[ Footnote * ] Together with No. 90-113, Clinchfield Coal Co. V. Director, Office of Workers' Compensation Programs, United States Department of Labor, et al., and No. 90-114, consolidation Coal Co. v. Director, Office of Workers' Compensation Programs, United States Department of Labor, et al., on certiorari to the United States Court of Appeals for the Fourth Circuit.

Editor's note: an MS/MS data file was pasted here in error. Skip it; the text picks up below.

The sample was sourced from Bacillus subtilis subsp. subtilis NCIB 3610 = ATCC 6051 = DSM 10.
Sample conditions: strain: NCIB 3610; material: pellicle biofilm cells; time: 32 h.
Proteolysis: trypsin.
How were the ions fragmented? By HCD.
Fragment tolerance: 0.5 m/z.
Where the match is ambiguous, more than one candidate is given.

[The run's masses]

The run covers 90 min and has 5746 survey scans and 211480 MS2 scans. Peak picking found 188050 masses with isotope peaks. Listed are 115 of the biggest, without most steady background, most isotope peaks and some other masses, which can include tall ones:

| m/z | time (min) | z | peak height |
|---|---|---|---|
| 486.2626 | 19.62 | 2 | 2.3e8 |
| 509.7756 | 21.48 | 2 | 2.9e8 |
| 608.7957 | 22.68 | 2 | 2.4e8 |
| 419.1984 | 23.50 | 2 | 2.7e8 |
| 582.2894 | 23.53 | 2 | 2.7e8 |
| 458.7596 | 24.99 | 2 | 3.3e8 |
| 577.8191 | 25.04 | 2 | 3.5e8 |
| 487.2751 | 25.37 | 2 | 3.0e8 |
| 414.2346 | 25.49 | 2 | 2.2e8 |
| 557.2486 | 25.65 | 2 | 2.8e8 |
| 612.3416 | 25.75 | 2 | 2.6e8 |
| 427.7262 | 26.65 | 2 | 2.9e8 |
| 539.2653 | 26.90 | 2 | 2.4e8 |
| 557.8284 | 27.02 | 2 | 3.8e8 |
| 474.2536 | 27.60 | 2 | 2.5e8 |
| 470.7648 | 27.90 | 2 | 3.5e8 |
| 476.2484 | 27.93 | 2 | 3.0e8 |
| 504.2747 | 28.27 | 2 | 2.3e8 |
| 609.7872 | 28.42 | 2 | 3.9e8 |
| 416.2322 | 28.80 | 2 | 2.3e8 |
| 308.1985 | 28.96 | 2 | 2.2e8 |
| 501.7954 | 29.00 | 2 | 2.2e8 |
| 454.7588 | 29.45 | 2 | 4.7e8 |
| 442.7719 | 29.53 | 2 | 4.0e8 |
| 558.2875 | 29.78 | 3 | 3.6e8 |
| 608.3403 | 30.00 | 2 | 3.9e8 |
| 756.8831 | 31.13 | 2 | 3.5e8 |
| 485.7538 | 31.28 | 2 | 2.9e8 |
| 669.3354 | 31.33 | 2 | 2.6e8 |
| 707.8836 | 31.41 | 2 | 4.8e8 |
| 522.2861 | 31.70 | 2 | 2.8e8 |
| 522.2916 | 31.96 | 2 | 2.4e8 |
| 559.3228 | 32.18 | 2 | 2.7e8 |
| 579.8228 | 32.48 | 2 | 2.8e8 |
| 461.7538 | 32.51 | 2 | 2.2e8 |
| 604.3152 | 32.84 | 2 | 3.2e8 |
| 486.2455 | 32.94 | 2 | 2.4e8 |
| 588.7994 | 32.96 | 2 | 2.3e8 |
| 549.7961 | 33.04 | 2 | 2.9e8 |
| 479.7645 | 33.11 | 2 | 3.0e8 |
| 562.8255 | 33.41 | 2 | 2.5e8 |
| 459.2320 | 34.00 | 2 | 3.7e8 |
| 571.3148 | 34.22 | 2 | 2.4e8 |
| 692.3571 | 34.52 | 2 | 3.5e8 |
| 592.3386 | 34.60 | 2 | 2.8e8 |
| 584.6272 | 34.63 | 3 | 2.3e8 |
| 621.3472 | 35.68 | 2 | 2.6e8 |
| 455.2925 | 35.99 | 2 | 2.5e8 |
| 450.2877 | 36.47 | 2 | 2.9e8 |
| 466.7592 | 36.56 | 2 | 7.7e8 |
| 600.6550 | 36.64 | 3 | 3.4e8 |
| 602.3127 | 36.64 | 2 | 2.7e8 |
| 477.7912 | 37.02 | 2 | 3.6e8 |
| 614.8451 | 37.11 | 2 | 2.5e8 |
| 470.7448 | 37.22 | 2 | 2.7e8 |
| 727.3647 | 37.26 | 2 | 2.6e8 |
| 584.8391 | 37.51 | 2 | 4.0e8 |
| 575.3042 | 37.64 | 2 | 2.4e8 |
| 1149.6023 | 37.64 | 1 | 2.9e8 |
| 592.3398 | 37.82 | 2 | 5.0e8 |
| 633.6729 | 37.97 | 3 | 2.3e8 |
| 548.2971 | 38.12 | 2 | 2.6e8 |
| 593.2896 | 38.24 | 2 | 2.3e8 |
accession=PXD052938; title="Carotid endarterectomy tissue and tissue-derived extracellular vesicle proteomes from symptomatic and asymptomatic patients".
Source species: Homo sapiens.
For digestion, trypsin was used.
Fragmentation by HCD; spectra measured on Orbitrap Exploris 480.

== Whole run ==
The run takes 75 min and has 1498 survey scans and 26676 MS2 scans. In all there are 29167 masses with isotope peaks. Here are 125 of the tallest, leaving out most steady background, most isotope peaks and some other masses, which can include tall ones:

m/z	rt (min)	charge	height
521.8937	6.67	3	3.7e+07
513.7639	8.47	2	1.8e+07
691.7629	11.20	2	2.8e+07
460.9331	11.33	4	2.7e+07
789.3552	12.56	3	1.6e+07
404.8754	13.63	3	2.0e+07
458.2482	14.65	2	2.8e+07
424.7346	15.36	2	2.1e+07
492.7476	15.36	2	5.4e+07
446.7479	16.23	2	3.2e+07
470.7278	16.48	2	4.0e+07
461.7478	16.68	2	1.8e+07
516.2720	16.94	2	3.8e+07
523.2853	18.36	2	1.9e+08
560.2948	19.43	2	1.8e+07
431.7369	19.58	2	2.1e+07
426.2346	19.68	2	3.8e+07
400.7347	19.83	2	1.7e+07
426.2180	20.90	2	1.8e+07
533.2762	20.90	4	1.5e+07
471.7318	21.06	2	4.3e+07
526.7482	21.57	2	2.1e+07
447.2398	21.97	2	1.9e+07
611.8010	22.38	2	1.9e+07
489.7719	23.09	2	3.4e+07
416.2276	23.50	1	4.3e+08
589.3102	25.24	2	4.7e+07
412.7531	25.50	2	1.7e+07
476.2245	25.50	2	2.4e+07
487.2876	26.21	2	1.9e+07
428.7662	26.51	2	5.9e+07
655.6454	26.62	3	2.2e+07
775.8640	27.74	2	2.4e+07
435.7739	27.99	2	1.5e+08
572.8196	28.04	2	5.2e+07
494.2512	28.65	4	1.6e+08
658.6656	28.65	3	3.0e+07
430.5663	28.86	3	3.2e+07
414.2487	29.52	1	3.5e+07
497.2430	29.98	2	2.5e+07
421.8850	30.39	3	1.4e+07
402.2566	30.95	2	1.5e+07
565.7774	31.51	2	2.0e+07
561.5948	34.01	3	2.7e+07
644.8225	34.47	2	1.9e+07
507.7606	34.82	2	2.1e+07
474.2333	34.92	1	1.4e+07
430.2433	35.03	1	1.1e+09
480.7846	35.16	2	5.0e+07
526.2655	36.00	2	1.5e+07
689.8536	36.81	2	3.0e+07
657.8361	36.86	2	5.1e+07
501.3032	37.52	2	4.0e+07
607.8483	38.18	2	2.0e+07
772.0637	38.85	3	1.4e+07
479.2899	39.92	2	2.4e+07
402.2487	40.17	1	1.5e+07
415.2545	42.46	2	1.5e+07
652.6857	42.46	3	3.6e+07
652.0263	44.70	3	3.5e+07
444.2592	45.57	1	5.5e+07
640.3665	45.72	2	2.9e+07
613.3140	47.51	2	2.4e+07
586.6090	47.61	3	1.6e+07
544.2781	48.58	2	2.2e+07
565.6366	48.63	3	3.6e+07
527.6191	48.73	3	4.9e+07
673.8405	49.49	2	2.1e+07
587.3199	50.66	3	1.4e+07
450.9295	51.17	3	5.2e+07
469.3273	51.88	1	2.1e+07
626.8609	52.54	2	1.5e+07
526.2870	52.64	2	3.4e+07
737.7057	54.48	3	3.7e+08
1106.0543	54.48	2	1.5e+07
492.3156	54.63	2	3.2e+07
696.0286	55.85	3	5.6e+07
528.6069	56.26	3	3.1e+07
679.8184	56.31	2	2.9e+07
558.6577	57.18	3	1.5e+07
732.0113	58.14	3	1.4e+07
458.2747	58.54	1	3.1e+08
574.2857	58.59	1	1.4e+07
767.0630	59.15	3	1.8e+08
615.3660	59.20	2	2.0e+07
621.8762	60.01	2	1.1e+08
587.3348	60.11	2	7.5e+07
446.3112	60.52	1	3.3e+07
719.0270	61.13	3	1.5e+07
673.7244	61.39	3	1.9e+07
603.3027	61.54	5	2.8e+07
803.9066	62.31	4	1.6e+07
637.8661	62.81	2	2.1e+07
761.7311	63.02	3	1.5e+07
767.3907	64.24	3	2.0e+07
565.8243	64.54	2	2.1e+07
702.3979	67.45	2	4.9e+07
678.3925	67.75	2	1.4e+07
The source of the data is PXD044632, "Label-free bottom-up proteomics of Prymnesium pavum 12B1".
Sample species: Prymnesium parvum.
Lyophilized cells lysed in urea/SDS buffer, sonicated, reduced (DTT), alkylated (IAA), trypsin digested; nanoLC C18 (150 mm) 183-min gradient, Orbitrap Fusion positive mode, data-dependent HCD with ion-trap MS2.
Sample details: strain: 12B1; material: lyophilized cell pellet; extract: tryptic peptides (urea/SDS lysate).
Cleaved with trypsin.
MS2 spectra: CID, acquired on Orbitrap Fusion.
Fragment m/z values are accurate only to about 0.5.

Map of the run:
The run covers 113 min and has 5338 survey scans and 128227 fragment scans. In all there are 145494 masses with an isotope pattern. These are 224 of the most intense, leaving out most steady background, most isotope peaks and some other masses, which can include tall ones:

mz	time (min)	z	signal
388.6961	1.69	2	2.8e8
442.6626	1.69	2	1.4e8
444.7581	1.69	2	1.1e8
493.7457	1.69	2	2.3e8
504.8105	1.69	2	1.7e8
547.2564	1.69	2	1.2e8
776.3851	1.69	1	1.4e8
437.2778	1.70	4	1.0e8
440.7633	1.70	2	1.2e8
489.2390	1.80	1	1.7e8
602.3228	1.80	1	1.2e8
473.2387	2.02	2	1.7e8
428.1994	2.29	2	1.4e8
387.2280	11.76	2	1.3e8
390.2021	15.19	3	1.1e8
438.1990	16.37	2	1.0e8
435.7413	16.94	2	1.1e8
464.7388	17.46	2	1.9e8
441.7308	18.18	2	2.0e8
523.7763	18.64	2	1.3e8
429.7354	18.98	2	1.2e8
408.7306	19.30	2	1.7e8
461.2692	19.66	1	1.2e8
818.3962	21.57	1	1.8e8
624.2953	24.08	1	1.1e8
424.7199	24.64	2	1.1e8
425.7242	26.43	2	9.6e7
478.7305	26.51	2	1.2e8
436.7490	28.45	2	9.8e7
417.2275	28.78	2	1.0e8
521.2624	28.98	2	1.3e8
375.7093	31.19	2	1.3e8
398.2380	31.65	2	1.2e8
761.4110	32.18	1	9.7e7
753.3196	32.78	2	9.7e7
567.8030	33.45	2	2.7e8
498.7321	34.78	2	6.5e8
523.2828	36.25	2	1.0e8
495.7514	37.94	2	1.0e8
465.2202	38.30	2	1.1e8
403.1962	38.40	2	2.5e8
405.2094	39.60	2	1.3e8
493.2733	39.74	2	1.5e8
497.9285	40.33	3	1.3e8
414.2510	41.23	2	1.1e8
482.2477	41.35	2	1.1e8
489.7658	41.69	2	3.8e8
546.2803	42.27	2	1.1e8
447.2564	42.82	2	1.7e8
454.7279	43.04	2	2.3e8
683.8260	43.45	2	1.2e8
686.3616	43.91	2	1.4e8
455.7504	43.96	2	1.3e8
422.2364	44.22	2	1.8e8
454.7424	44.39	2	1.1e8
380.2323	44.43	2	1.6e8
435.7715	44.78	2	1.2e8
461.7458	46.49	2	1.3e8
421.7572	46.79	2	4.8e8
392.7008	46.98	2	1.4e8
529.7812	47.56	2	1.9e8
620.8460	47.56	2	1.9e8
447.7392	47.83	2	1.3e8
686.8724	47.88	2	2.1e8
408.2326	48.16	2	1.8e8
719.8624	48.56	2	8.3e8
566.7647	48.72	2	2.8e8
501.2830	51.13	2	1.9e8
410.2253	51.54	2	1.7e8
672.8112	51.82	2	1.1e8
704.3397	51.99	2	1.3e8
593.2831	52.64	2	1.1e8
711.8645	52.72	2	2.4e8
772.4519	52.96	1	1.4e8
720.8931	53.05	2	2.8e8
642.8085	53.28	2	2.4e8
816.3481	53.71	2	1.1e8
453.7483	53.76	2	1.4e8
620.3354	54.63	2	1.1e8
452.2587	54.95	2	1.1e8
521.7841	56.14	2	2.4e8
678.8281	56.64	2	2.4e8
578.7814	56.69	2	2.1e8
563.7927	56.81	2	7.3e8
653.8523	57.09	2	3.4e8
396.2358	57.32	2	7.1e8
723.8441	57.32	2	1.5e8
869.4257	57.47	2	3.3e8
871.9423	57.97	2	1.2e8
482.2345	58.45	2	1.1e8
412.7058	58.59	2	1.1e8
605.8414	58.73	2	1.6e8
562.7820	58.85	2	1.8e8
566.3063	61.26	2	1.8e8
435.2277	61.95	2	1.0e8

Congress created the black lung benefits program to provide compensation for disability to miners due, at least in part, to pneumoconiosis arising out of coal mine employment. The program was first administered by the Social Security Administration (SSA) under the auspices of the then-existent Department of Health, Education, and Welfare (HEW), and later by the Department of Labor (DOL). Congress authorized these Departments, during their respective tenures, to adopt interim regulations governing claims adjudications, but constrained the Secretary of Labor by providing that the DOL regulations "shall not be more restrictive than" HEW's. As here relevant, the HEW interim regulations permit the invocation of a rebuttable statutory presumption of eligibility for benefits upon introduction by the claimant of specified medical evidence, 20 CFR 410.490(b)(1), and a demonstration that the "impairment [thus] established . . . arose out of coal mine employment (see 410.416 and 410.456)," 410.490(b)(2). The referred-to sections presume, "in the absence of persuasive evidence to the contrary," that pneumoconiosis arose out of such employment. Once a claimant invokes the eligibility presumption, 410.490(c) permits the SSA to rebut the presumption by two methods. In contrast, the comparable DOL interim regulations set forth four rebuttal provisions. The first two provisions mimic those in the HEW regulations. The third provision permits rebuttal upon a showing that the miner's disability did not arise in whole or in part out of coal mine employment, and the fourth authorizes rebuttal with evidence demonstrating that the miner does not have pneumoconiosis. In No. 89-1714, the Court of Appeals concluded that the DOL regulations were not "more restrictive than" the HEW regulations by virtue of the DOL's third rebuttal provision, and therefore reversed an administrative award of benefits to a claimant found to qualify under the HEW [501 U.S. 680, 681] regulations, but not under the DOL provisions. In Nos. 90-113 and 90-114, the Court of Appeals struck down the DOL regulations as being "more restrictive than" HEW's, reversing DOL's denial of benefits to two claimants whose eligibility was deemed rebutted under the fourth rebuttal provision.